2. Newstead Tower Public House- This establishment bills itself as a restaurant which "specializes in high-quality food a step above the more basic 'pub grub.'" I guess their claim to fame is that they were voted "Best Hamburger in St. Louis" back in 2008. At any rate, we went on a drizzly Sunday night to experience their hamburger but were side-tracked by the Sunday night fried chicken special. It cost around 28 bucks for the entire fried bird and came with roasted potatoes and a well-dressed side salad. Sundays are also 1/2 off canned beer night but we're not talking Miller Lite...think Fat Tire etc. in cans for half off! Anyhow, the chicken was technically well done. It's breadcrumb crust was completely greaseless and the flesh was quite moist. We also found the flesh more chicken-y than most other birds because Newstead uses free range chickens from Benne's farms. You can really taste the difference although some diners might find the chicken a little too flavorsome. Anyhow, the bird was very well fried but just didn't satisfy that lip-smacking craving we both have when eating fried chicken.

3. Porter's Fried Chicken- Our winner of the fried chicken challenge. Porter's is in a janky little storefront location but its appearance belies the quality of the bird. This chicken came incased in a thin, yet crispy, crust. We could not stop eating this chicken. James must've pounded down 6 pieces and I stopped at 4. In addition, we ate nearly an entire order of fried gizzards. PHENOMENALLY good gizzards. The chicken was definitely on the greasy side but we both loved the slick of oil the chicken deposited on our lips and fingers. Healthy fried chicken just doesn't feel right, ya know? A definite must visit when I return to St. Louis.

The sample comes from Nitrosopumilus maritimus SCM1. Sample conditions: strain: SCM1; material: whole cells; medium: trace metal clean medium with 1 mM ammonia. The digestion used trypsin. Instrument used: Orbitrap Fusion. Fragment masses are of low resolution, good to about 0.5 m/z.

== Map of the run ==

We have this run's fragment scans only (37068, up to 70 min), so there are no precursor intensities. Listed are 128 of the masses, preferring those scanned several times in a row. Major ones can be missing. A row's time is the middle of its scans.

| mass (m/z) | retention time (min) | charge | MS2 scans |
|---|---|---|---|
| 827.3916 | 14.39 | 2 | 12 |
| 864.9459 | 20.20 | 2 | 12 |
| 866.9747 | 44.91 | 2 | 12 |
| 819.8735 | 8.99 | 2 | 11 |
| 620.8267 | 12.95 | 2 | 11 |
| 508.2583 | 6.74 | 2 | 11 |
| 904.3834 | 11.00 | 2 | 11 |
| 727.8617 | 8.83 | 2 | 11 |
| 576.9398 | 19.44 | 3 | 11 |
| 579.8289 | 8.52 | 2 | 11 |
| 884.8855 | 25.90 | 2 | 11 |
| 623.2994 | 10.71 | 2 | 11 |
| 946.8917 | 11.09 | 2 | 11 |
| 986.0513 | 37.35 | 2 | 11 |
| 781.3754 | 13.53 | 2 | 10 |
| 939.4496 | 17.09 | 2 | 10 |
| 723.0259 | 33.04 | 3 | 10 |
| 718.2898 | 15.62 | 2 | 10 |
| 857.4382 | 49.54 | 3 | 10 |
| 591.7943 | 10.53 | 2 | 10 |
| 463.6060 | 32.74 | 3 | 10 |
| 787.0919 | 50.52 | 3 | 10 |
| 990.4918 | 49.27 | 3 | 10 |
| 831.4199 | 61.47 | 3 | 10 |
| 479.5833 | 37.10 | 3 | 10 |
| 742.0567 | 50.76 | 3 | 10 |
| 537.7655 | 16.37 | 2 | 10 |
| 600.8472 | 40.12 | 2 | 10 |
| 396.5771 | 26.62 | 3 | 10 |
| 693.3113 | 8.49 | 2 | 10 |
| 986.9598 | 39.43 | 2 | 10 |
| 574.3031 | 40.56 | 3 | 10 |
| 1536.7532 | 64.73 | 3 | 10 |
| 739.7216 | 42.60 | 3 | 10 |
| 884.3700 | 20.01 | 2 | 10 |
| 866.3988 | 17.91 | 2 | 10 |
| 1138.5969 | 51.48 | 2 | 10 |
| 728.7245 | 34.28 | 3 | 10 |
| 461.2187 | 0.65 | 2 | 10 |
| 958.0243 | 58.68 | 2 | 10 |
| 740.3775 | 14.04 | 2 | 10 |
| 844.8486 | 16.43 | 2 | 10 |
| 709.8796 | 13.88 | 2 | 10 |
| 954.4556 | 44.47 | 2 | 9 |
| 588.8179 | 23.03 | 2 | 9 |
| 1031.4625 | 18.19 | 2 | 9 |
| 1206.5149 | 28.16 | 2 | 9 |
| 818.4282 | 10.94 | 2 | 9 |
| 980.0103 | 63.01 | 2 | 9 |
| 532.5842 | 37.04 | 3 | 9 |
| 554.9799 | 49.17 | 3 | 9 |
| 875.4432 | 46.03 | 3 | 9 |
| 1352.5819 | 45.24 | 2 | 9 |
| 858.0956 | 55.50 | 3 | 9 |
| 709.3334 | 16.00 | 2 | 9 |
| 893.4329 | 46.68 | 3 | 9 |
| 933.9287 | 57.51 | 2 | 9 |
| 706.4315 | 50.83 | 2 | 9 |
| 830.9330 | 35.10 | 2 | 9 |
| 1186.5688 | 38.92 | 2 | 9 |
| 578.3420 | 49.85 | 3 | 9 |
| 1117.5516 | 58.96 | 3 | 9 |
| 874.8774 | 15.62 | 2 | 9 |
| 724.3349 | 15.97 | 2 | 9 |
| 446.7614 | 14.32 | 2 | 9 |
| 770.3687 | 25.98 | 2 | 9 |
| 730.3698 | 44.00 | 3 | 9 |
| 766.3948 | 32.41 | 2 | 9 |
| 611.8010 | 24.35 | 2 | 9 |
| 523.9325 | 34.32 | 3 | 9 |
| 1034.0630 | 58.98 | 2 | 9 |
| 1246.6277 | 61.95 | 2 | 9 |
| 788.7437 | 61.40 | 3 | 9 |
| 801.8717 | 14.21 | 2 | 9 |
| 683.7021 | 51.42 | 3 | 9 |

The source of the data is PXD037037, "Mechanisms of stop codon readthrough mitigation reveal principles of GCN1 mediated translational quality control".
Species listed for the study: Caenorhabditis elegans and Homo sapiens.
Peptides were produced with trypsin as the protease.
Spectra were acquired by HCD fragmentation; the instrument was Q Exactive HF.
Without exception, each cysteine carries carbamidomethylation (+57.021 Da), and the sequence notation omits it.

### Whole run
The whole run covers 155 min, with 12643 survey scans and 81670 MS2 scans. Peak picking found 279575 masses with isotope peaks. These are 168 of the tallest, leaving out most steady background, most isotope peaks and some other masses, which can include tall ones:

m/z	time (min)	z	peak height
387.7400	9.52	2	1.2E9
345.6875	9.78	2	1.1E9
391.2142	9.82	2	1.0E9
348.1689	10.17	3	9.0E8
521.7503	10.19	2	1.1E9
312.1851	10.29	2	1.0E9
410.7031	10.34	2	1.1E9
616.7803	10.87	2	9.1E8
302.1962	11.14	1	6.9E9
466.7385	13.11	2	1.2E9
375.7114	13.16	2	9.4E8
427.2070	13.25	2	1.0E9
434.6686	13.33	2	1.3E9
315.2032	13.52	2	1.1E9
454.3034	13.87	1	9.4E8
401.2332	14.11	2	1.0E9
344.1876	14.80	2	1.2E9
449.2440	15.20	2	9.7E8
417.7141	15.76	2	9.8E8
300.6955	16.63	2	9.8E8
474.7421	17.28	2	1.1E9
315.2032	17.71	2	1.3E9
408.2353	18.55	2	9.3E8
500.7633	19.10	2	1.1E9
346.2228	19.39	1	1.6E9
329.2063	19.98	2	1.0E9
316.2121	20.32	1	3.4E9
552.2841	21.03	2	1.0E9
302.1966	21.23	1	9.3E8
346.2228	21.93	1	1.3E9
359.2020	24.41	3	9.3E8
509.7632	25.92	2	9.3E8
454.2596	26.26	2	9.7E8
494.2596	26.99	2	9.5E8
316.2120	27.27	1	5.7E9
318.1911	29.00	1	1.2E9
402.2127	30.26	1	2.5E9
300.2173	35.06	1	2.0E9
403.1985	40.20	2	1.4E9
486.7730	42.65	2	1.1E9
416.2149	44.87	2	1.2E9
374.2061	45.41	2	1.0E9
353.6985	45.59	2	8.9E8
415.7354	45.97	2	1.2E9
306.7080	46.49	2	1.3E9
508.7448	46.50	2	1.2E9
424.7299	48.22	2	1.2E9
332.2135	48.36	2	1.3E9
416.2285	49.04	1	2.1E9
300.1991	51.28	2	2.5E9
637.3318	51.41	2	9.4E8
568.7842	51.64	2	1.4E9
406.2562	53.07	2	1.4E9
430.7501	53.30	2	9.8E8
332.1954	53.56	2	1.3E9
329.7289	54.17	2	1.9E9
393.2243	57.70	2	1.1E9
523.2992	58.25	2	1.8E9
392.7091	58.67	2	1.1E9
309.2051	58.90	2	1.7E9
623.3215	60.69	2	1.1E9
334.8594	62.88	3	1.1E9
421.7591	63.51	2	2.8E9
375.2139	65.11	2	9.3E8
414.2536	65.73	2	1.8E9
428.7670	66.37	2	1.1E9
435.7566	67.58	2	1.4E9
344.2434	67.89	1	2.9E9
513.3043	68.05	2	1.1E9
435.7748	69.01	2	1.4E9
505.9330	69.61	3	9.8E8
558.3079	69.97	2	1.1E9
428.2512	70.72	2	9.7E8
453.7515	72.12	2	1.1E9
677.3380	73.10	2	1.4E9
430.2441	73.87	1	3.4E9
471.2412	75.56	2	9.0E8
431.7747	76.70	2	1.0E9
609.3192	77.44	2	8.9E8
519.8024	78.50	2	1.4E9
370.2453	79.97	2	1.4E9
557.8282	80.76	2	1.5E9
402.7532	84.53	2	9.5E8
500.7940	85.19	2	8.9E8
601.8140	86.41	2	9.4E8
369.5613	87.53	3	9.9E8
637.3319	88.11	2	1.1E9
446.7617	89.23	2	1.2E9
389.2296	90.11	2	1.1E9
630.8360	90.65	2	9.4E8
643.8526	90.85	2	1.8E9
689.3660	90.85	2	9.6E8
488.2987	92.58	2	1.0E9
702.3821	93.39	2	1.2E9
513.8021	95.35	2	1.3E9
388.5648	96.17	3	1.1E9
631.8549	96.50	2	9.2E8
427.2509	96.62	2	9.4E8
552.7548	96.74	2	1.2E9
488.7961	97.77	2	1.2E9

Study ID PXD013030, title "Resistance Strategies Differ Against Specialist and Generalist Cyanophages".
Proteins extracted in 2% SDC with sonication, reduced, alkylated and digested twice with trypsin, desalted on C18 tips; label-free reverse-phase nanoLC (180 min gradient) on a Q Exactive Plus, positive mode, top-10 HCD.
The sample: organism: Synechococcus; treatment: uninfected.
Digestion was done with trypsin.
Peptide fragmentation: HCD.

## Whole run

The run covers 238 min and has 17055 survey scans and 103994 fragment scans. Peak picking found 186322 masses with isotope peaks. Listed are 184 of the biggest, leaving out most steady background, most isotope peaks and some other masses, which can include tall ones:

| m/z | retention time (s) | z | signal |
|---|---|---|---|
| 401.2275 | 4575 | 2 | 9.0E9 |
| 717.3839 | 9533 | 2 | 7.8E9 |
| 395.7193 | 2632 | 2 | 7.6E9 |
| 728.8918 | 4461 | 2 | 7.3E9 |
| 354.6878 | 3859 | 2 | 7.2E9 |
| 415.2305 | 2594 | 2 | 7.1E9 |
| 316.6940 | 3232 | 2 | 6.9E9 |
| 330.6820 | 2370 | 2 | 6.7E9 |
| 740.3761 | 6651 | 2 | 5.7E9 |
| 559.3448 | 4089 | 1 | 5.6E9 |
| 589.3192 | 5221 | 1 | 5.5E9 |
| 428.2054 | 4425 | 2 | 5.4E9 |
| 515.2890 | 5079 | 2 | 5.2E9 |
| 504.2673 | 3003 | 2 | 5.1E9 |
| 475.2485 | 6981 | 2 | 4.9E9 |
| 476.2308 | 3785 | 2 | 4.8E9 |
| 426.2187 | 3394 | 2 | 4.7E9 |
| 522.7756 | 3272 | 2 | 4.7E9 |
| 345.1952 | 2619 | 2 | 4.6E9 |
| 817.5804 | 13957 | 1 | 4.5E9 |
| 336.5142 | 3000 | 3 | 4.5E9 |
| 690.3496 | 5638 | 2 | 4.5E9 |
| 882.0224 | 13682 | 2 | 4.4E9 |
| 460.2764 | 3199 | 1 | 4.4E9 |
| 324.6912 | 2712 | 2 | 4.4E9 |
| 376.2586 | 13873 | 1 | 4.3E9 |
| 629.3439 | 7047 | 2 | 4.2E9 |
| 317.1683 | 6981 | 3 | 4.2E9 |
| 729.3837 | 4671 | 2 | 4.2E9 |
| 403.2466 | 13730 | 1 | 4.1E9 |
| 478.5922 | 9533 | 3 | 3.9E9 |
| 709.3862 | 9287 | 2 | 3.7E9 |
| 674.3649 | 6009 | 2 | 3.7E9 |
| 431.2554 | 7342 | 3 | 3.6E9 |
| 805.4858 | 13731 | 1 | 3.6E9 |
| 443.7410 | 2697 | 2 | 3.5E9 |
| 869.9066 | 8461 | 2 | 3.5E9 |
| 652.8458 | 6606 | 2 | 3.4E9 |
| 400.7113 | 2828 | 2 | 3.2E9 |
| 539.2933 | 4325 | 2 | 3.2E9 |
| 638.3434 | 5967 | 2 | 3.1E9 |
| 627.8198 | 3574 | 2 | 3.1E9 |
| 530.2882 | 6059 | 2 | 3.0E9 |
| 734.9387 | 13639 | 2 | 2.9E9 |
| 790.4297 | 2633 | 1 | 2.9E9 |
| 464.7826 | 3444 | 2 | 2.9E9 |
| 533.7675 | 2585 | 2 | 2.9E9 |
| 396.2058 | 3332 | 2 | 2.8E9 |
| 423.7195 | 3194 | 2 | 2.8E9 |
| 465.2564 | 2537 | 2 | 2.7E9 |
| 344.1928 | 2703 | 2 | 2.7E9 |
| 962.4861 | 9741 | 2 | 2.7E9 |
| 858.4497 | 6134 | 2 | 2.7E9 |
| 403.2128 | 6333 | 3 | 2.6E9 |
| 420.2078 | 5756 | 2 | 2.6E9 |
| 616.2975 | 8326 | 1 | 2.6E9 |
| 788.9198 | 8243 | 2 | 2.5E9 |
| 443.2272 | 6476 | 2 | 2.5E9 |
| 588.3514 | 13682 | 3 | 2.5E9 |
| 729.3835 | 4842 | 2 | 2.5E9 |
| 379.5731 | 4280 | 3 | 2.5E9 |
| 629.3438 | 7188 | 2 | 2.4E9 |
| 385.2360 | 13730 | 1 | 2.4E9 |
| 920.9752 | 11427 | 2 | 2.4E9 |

4. Hodak's- Along with Porter's, Hodak's was the other name mentioned most often when we did our fried chicken research. It wasn't bad but it sorta fell into the Newstead camp of fried chicken. A great, greaseless fry job but the meat was sorta bland and it just didn't have that lip-smacking goodness. However, I have to give them props for the insanely juicy chicken breast. I think it was the first time in my life where I ate the breast before tackling the thigh. Also, we split an order of toasted ravioli. Toasted raviolis (or T-Ravs as they are commonly called) are a St. Louis original and consist of meat ravioli which are breaded, deep fried, dusted with parmesan and served with marinara sauce. Eh, they weren't bad but once is enough for me.

5. Wei Hong Seafood Restaurant- My brother has a fairly serious allergy to soy products so it's really nice for him to find a Chinese restaurant which is willing to work with him. However, this isn't the only way in which Wei Hong is extraordinary. First, it's in an old movie theater so it's absolutely cavernous on the inside. Second, the lights like to dim themselves mid-meal so it's a fun variable. Third, THE WAITRESSES DOUBLE AS THE COOKS. Let me say this again: Not only do they take your order but they also cook your food! I've never been to another restaurant like this. And not only is their service friendly and gracious but they're also pretty good cooks. James tends to stick to a fairly standard set of dishes so that's what I ate. The best thing? Harbor-style crab...Dungeness crab which is stir fried with pork, garlic, ginger, green onion etc. Really, really tasty. Also, you can't go wrong with stir-fried pea shoots. A very enjoyable meal, even given that I have pretty high standards for Chinese food.

All in all, a pretty fun food trip. Much better than I was expecting and, given the quality of Pappy's and Porter's, I've got two GREAT restaurants to look forward to on future visits.

Pappy's Smoke House
3106 Olive Street
Saint Louis, MO 63103

Phone: 314-535-4340

Newstead Tower Public House
4353 Manchester Ave
St Louis, MO 63103

Phone: 314-535-7771

Porter's Fried Chicken
3628 S Big Bend Blvd
St Louis, MO 6314

Phone: 314-781-2097

2100 Gravois Ave
St Louis, MO 63104
Phone: 314-776-7292

Wei Hong Seafood Restaurant
7740 Olive Blvd.
University City, MO 63130
Phone: 314-726-0363

Friday, November 6, 2009

Oven-Crisped Chicken with Maple Vinegar Sauce